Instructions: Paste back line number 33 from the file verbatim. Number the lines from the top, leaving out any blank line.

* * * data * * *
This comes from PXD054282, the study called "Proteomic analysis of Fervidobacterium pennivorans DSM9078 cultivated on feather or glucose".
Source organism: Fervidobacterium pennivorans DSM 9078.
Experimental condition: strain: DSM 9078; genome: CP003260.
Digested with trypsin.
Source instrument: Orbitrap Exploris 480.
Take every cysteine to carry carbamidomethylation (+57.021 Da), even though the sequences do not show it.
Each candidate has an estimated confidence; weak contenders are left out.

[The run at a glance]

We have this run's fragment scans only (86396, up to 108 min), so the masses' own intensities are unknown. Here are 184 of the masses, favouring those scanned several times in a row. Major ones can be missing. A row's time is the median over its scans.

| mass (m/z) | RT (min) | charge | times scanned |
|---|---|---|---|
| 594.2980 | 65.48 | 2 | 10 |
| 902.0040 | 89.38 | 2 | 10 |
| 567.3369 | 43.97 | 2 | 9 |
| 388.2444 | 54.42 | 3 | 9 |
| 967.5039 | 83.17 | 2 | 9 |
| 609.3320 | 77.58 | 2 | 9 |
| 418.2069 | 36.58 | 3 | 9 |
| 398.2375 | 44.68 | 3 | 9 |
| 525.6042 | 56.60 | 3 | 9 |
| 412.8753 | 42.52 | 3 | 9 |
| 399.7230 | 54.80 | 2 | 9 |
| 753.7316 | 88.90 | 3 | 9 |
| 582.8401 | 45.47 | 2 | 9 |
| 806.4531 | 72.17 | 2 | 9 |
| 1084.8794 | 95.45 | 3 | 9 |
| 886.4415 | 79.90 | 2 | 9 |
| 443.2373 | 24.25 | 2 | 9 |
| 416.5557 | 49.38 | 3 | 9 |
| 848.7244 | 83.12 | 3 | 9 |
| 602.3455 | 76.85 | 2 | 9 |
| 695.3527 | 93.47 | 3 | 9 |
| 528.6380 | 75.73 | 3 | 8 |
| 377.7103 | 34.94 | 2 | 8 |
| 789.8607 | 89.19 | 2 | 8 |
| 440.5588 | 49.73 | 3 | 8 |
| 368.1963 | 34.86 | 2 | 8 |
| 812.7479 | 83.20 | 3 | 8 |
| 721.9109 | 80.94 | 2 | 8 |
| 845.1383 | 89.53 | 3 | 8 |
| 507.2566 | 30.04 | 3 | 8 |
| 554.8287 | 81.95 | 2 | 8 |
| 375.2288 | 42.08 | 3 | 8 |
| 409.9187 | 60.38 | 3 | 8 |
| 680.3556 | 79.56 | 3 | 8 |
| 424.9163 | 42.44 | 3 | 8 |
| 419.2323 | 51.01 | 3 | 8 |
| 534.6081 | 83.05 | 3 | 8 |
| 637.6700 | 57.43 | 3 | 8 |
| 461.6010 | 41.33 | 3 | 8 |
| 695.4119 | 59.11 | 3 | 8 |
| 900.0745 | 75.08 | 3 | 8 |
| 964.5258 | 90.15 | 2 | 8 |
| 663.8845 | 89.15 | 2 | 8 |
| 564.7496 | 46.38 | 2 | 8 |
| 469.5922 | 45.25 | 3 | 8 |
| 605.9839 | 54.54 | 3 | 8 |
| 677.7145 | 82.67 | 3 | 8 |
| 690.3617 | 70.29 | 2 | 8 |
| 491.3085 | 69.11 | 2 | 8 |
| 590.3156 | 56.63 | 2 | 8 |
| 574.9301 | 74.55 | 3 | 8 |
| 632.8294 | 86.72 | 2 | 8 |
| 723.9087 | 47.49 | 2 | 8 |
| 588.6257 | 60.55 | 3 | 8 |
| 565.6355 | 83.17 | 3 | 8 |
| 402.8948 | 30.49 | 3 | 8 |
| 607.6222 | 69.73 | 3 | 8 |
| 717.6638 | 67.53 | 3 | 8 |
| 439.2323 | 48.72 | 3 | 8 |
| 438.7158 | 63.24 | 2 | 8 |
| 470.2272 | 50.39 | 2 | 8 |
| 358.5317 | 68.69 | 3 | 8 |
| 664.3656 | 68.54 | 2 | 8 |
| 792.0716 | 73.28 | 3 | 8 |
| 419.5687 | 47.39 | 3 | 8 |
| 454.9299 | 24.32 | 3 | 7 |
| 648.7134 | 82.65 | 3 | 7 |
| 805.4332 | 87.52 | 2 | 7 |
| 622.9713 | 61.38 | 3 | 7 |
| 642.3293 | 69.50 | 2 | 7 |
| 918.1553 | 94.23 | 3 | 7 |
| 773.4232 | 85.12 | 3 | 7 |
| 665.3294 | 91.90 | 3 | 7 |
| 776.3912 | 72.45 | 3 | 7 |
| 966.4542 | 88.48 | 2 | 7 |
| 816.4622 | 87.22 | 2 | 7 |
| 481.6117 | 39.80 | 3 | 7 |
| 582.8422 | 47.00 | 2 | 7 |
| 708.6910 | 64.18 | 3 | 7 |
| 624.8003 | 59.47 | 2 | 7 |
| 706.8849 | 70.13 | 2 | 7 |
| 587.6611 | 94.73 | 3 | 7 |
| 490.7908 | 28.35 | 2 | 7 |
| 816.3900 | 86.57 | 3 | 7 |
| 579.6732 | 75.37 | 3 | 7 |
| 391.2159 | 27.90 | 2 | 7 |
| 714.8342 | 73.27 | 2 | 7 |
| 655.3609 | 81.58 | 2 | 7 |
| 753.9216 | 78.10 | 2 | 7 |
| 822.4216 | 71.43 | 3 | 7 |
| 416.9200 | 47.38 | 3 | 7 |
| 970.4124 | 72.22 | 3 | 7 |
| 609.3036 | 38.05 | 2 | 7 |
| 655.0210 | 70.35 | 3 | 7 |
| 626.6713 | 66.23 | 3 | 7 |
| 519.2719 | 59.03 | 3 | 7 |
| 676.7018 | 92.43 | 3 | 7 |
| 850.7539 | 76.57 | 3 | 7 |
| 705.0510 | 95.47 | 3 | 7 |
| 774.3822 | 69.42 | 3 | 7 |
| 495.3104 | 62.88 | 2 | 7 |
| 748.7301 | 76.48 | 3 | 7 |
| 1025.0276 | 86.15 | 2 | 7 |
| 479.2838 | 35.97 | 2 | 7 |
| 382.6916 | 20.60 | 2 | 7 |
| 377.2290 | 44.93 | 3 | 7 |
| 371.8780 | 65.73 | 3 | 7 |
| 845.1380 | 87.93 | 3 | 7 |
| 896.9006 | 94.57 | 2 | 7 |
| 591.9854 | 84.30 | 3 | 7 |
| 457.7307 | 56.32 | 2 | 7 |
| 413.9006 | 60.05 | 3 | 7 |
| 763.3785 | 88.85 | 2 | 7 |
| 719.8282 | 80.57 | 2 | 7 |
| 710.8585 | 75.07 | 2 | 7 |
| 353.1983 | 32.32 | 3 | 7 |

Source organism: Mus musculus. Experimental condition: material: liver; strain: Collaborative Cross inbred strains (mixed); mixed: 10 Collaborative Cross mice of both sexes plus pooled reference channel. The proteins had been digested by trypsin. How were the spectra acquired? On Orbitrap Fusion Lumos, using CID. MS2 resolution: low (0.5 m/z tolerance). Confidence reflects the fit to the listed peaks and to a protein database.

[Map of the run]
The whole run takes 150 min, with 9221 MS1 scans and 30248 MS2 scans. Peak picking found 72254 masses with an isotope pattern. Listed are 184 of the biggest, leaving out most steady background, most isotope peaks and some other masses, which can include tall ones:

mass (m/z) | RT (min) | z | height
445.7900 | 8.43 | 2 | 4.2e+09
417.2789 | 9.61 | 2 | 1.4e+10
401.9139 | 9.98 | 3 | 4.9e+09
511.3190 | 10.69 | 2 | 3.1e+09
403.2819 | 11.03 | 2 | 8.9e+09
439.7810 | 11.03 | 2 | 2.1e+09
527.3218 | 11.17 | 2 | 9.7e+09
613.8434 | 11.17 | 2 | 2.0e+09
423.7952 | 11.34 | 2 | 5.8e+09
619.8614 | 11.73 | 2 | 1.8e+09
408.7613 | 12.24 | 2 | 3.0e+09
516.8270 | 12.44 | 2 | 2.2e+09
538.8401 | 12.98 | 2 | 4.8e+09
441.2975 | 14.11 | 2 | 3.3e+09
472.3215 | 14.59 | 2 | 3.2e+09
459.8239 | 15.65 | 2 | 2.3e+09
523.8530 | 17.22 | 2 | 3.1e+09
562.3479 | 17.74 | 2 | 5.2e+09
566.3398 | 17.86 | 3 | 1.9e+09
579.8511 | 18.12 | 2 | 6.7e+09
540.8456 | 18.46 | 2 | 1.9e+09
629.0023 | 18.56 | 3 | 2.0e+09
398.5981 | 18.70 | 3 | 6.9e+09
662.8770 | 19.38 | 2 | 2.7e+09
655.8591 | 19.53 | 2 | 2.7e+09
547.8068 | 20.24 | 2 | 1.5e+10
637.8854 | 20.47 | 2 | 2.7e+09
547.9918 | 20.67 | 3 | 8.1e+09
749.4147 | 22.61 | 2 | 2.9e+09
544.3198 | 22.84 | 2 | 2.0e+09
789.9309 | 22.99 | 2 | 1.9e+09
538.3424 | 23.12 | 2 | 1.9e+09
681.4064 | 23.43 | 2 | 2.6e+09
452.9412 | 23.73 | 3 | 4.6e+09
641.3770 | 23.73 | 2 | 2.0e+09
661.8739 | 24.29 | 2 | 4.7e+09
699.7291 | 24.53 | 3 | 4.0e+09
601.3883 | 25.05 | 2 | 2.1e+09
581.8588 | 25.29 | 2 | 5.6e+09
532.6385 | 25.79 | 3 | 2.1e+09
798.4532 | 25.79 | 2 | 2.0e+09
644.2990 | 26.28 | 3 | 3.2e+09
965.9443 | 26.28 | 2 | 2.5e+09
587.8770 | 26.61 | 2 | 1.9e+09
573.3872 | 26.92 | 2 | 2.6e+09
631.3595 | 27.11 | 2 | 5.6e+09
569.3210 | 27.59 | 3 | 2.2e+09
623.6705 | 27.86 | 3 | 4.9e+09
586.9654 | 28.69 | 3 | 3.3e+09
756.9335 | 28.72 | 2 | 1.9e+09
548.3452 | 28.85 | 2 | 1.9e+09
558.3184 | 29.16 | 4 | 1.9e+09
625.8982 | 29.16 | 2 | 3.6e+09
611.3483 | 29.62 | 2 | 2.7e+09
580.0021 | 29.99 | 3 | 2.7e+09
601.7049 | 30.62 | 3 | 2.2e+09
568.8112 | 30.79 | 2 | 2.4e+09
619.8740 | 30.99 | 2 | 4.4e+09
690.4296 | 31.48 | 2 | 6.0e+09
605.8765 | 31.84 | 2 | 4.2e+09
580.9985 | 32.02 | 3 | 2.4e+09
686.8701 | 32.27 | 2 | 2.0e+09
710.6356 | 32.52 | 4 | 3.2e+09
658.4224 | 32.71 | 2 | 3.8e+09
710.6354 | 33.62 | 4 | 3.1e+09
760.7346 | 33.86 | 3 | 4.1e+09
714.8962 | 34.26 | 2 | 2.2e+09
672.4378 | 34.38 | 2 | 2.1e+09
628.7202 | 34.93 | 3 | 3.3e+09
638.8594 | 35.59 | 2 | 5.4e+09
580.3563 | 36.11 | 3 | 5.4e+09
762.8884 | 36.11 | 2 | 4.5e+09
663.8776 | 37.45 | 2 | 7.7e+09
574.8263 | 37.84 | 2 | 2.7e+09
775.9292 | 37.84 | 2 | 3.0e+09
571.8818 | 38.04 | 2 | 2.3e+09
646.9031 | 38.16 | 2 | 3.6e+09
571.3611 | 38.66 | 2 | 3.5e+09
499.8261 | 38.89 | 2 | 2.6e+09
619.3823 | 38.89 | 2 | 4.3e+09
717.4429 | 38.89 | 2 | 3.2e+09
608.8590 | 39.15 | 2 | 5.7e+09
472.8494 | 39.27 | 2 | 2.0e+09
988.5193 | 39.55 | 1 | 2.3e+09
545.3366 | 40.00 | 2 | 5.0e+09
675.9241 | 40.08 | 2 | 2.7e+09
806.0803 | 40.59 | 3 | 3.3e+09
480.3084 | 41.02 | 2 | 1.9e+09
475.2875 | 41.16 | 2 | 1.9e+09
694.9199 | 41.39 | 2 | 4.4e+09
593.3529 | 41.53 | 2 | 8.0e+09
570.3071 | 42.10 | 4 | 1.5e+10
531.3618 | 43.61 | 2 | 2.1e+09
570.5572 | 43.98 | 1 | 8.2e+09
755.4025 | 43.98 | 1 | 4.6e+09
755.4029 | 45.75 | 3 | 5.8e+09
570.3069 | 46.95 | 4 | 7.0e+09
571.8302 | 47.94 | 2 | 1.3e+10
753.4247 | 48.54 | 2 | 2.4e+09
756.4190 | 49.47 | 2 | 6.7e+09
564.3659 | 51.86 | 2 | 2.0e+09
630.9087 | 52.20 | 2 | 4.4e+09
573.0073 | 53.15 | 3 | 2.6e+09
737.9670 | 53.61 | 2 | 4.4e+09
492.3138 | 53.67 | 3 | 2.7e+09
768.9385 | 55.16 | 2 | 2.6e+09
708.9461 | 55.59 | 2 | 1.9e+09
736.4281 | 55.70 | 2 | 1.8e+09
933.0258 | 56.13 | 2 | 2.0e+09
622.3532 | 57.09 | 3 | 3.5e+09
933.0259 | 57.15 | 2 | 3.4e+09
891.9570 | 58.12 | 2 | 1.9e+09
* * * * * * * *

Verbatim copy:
| 528.6380 | 75.73 | 3 | 8 |